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energy usage in colder temp...

Discussion in 'Northwest' started by tokuro, Oct 12, 2013.

  1. tokuro

    tokuro Member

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    For those who have had MS since last winter, I got a question. I have mine since mid summer and I've been averaging around 300-320wh/mile during regular commute. ever since temperature stared to go around 50ish, energy usage had increased to around 320-350 for the same drive. Oh, don't forget rain, too.

    Is this rather typical scenario to have more energy usage, 10-15% more??
     
  2. captain_zap

    captain_zap Electron tamer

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    #2 captain_zap, Oct 12, 2013
    Last edited: Oct 13, 2013
    Yep. Battery heating and people heating is the reason. Also, wet roads create higher rolling resistance which cuts range a couple percent. The latter also happens in your ICE, but is more noticeable in the Tesla due to the detailed energy usage feedback.

    Preheating the cabin and battery before a cold weather trip can save a few miles of range.
     
  3. ChadS

    ChadS Petroleum is for sissies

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    According to Tesla's numbers, 50 degrees should raise consumption about 7%. That is assuming a long trip though; as captain_zap notes, use is higher at first (unless you preheat) so short trips will see a larger hit. Rain can add roughly 2-10% depending on how heavy it is. Many more details HERE.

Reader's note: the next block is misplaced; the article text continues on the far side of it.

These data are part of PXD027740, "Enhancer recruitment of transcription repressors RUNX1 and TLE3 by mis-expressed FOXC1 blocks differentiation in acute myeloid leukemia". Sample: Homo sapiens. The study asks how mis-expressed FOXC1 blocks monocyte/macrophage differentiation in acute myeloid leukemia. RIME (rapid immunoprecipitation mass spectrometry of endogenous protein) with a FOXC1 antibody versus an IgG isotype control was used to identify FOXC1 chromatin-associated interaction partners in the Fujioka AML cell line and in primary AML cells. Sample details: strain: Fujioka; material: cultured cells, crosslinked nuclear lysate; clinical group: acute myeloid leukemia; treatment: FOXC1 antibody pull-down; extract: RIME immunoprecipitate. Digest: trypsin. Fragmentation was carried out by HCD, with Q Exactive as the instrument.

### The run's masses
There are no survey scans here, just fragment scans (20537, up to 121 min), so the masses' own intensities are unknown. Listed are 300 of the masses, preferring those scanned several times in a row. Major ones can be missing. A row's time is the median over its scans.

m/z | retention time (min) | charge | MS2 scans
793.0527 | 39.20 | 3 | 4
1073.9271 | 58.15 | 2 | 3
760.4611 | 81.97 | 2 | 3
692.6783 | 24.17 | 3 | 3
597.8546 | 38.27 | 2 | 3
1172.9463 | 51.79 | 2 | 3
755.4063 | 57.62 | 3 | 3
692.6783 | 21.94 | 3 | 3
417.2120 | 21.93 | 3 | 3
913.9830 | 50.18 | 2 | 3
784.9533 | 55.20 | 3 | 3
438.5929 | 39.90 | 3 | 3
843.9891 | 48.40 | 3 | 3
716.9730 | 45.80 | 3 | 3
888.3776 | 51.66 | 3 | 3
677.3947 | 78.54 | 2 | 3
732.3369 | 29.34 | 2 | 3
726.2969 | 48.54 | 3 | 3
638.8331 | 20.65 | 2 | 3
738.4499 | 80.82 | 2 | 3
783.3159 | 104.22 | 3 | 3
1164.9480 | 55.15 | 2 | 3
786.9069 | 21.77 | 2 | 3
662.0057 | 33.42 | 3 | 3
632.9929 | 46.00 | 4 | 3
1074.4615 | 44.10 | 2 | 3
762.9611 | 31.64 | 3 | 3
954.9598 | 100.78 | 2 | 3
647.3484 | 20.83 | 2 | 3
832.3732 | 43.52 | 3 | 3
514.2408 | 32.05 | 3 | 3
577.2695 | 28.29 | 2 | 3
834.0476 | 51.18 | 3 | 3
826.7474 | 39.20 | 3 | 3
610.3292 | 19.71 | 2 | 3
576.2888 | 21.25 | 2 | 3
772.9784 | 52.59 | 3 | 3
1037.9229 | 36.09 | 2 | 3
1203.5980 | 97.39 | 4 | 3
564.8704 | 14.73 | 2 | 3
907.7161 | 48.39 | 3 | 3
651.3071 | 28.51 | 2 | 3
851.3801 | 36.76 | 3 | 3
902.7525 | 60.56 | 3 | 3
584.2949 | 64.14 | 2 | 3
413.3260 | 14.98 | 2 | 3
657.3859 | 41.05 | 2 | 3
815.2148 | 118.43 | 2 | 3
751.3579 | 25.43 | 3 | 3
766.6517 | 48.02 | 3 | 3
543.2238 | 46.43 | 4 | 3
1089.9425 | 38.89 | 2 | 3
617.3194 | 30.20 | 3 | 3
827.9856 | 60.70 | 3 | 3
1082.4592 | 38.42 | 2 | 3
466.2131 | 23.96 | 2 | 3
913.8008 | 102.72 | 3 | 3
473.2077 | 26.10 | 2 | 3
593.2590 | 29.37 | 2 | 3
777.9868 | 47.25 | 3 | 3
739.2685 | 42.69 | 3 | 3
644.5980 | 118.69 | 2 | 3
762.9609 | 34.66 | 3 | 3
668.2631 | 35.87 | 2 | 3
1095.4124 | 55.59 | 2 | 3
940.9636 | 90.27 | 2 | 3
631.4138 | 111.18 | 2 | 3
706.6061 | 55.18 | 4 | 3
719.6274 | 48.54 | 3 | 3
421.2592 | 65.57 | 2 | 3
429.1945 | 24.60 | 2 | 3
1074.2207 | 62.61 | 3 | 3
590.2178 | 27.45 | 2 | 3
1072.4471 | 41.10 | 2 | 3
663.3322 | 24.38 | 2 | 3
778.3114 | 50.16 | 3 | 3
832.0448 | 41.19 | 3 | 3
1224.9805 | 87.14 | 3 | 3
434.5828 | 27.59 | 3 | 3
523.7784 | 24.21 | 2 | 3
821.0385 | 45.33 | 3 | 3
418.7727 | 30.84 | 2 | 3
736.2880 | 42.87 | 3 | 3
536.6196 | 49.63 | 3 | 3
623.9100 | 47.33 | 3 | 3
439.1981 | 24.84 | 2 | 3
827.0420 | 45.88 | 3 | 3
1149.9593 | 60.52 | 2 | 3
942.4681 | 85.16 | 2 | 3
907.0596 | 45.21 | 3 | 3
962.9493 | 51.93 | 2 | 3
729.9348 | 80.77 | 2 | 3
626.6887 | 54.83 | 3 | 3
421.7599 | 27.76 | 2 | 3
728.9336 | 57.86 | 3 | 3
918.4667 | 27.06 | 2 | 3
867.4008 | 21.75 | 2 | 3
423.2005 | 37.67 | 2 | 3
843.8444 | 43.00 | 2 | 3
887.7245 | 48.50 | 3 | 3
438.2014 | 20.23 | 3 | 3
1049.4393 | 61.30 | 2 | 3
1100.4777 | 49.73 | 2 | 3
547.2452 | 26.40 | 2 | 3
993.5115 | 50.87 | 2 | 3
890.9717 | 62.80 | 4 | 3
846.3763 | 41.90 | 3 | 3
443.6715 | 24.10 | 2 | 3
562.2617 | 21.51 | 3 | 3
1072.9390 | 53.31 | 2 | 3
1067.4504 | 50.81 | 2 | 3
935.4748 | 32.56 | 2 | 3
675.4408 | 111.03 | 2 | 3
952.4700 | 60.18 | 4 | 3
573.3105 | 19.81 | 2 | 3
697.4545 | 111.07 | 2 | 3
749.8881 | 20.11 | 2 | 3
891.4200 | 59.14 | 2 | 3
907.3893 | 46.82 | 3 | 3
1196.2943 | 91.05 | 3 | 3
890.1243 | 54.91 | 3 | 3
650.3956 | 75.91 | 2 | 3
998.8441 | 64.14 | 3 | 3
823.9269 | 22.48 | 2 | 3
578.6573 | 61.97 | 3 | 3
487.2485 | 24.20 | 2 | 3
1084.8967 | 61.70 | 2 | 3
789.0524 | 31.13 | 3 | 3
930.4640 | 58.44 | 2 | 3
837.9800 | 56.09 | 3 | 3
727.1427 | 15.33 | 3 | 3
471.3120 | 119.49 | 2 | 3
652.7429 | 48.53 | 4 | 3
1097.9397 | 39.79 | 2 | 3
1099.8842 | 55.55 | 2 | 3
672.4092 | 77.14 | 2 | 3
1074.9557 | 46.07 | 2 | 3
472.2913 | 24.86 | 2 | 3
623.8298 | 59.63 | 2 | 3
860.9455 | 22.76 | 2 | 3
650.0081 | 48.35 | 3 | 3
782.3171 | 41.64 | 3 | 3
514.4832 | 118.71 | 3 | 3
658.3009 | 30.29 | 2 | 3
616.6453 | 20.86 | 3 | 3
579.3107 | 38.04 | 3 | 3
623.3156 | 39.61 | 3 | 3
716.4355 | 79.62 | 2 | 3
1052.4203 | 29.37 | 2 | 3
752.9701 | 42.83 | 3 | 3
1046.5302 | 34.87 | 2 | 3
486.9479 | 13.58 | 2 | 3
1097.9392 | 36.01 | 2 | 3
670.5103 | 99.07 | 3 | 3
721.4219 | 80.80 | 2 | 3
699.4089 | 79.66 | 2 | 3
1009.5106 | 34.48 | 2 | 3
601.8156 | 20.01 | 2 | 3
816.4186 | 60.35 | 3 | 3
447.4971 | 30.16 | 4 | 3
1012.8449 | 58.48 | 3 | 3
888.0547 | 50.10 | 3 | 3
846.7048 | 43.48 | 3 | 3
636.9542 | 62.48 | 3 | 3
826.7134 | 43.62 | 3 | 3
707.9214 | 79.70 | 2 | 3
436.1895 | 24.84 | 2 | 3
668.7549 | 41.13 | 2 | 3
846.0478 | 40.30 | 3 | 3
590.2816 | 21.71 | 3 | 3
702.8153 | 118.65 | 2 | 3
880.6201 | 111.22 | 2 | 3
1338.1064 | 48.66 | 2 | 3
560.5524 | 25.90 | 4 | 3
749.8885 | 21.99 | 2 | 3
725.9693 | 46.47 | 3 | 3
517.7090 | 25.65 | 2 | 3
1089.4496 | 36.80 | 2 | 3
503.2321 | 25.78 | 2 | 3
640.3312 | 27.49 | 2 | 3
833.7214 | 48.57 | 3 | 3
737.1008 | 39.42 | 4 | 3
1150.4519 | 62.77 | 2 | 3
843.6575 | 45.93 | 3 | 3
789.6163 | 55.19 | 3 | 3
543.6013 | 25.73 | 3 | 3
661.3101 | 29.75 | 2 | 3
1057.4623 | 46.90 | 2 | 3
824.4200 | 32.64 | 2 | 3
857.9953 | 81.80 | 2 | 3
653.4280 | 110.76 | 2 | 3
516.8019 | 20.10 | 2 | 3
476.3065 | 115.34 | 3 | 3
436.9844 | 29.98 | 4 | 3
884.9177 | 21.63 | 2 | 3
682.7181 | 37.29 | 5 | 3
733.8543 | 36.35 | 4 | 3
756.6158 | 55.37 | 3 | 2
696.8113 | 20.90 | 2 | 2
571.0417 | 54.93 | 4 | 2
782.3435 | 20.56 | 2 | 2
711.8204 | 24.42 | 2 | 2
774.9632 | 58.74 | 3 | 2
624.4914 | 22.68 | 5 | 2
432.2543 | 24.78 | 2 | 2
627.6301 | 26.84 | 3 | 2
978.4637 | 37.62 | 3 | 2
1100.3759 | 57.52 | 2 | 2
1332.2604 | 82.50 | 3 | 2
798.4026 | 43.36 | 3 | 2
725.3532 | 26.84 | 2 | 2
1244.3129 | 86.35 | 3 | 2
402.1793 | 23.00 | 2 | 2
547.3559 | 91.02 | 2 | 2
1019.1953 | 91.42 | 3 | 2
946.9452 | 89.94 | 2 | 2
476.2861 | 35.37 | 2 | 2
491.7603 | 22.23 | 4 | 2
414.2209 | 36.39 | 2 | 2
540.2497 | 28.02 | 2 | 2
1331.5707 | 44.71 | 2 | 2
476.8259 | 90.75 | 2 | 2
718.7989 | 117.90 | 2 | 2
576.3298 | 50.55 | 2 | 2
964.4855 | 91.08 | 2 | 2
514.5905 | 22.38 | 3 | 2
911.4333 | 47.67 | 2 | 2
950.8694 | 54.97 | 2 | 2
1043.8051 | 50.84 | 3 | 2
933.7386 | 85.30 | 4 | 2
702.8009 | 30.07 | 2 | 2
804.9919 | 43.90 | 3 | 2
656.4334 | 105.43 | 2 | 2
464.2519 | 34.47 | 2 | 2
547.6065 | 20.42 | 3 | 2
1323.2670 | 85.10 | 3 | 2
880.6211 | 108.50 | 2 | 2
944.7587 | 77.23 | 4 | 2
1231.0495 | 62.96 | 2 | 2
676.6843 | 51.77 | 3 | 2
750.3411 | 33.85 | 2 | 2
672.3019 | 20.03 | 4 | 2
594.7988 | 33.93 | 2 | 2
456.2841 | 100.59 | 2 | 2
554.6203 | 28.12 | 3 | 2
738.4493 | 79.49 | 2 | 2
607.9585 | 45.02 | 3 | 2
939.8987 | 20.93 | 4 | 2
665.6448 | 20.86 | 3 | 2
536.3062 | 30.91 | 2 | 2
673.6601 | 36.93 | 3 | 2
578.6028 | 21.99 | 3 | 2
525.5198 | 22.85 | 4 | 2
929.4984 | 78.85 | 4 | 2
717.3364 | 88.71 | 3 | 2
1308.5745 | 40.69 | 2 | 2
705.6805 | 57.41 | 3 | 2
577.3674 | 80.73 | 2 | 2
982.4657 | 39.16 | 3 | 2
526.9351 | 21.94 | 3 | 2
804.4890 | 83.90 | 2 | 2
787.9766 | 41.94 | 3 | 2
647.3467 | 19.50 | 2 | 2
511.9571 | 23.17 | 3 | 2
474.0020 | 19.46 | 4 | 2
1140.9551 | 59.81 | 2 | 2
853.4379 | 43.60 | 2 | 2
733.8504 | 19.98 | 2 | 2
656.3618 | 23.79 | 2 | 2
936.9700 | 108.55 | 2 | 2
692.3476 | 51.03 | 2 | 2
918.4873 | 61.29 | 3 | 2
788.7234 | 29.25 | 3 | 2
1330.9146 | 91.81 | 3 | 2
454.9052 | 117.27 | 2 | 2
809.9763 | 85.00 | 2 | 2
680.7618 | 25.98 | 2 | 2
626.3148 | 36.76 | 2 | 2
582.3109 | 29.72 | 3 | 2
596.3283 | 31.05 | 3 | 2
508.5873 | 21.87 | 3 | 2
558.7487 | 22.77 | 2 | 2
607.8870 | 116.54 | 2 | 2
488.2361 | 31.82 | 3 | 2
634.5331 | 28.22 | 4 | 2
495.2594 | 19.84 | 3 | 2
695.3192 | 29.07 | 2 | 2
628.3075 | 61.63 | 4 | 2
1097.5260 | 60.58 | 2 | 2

4. Vger

    Vger Active Member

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    Very typical of our experience also. On your commute, it will be no big deal, but if you venture across the mountains into REALLY cold temps, your range will shrink much more than you would expect. In summer, we can make the run from Ellensburg to Lewiston/Clarkston easily, even without a 100% range charge. One night last winter, with snow, wind, and temps well below freezing, we barely made it and had to slow way down.
     
  5. MacLeodMX

    MacLeodMX Member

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    It all depends how cold your climate is, of course. In my area, winter gets pretty cold and I often experienced 20% loss of range.
     
  6. Doug_G

    Doug_G Lead Moderator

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    Actually most of the losses are due to increased aerodynamic drag (cold air is denser) and also poorer rolling resistance due to stiffer tires. This exactly is the same as for an ICE car; people just tend not to notice that their fuel economy goes to pot.

    Except during the initial warm-up period, the battery pack self-heats sufficiently to keep itself warm without continued use of the pack heater, unless you are in extremely cold conditions (e.g. below -25C). Preheating the cabin definitely will help reduce the initial extra heating load, but it's not the only factor.
     
  7. Puyallup Bill

    Puyallup Bill Member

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    We received our MS late February, so temperatures had already started to moderate a bit. Today, <30°F, took a 50 mile round trip for lunch and used 70 rated miles - forgot to note Watts per mile. Had pre-heated, climate control at 67°, and never above 65 mph. Well, there was one instance where a Bimmer came roaring up besides me at the head of the line at a red light at the base of a hill. The standard 85 did just fine, thank you.:smile: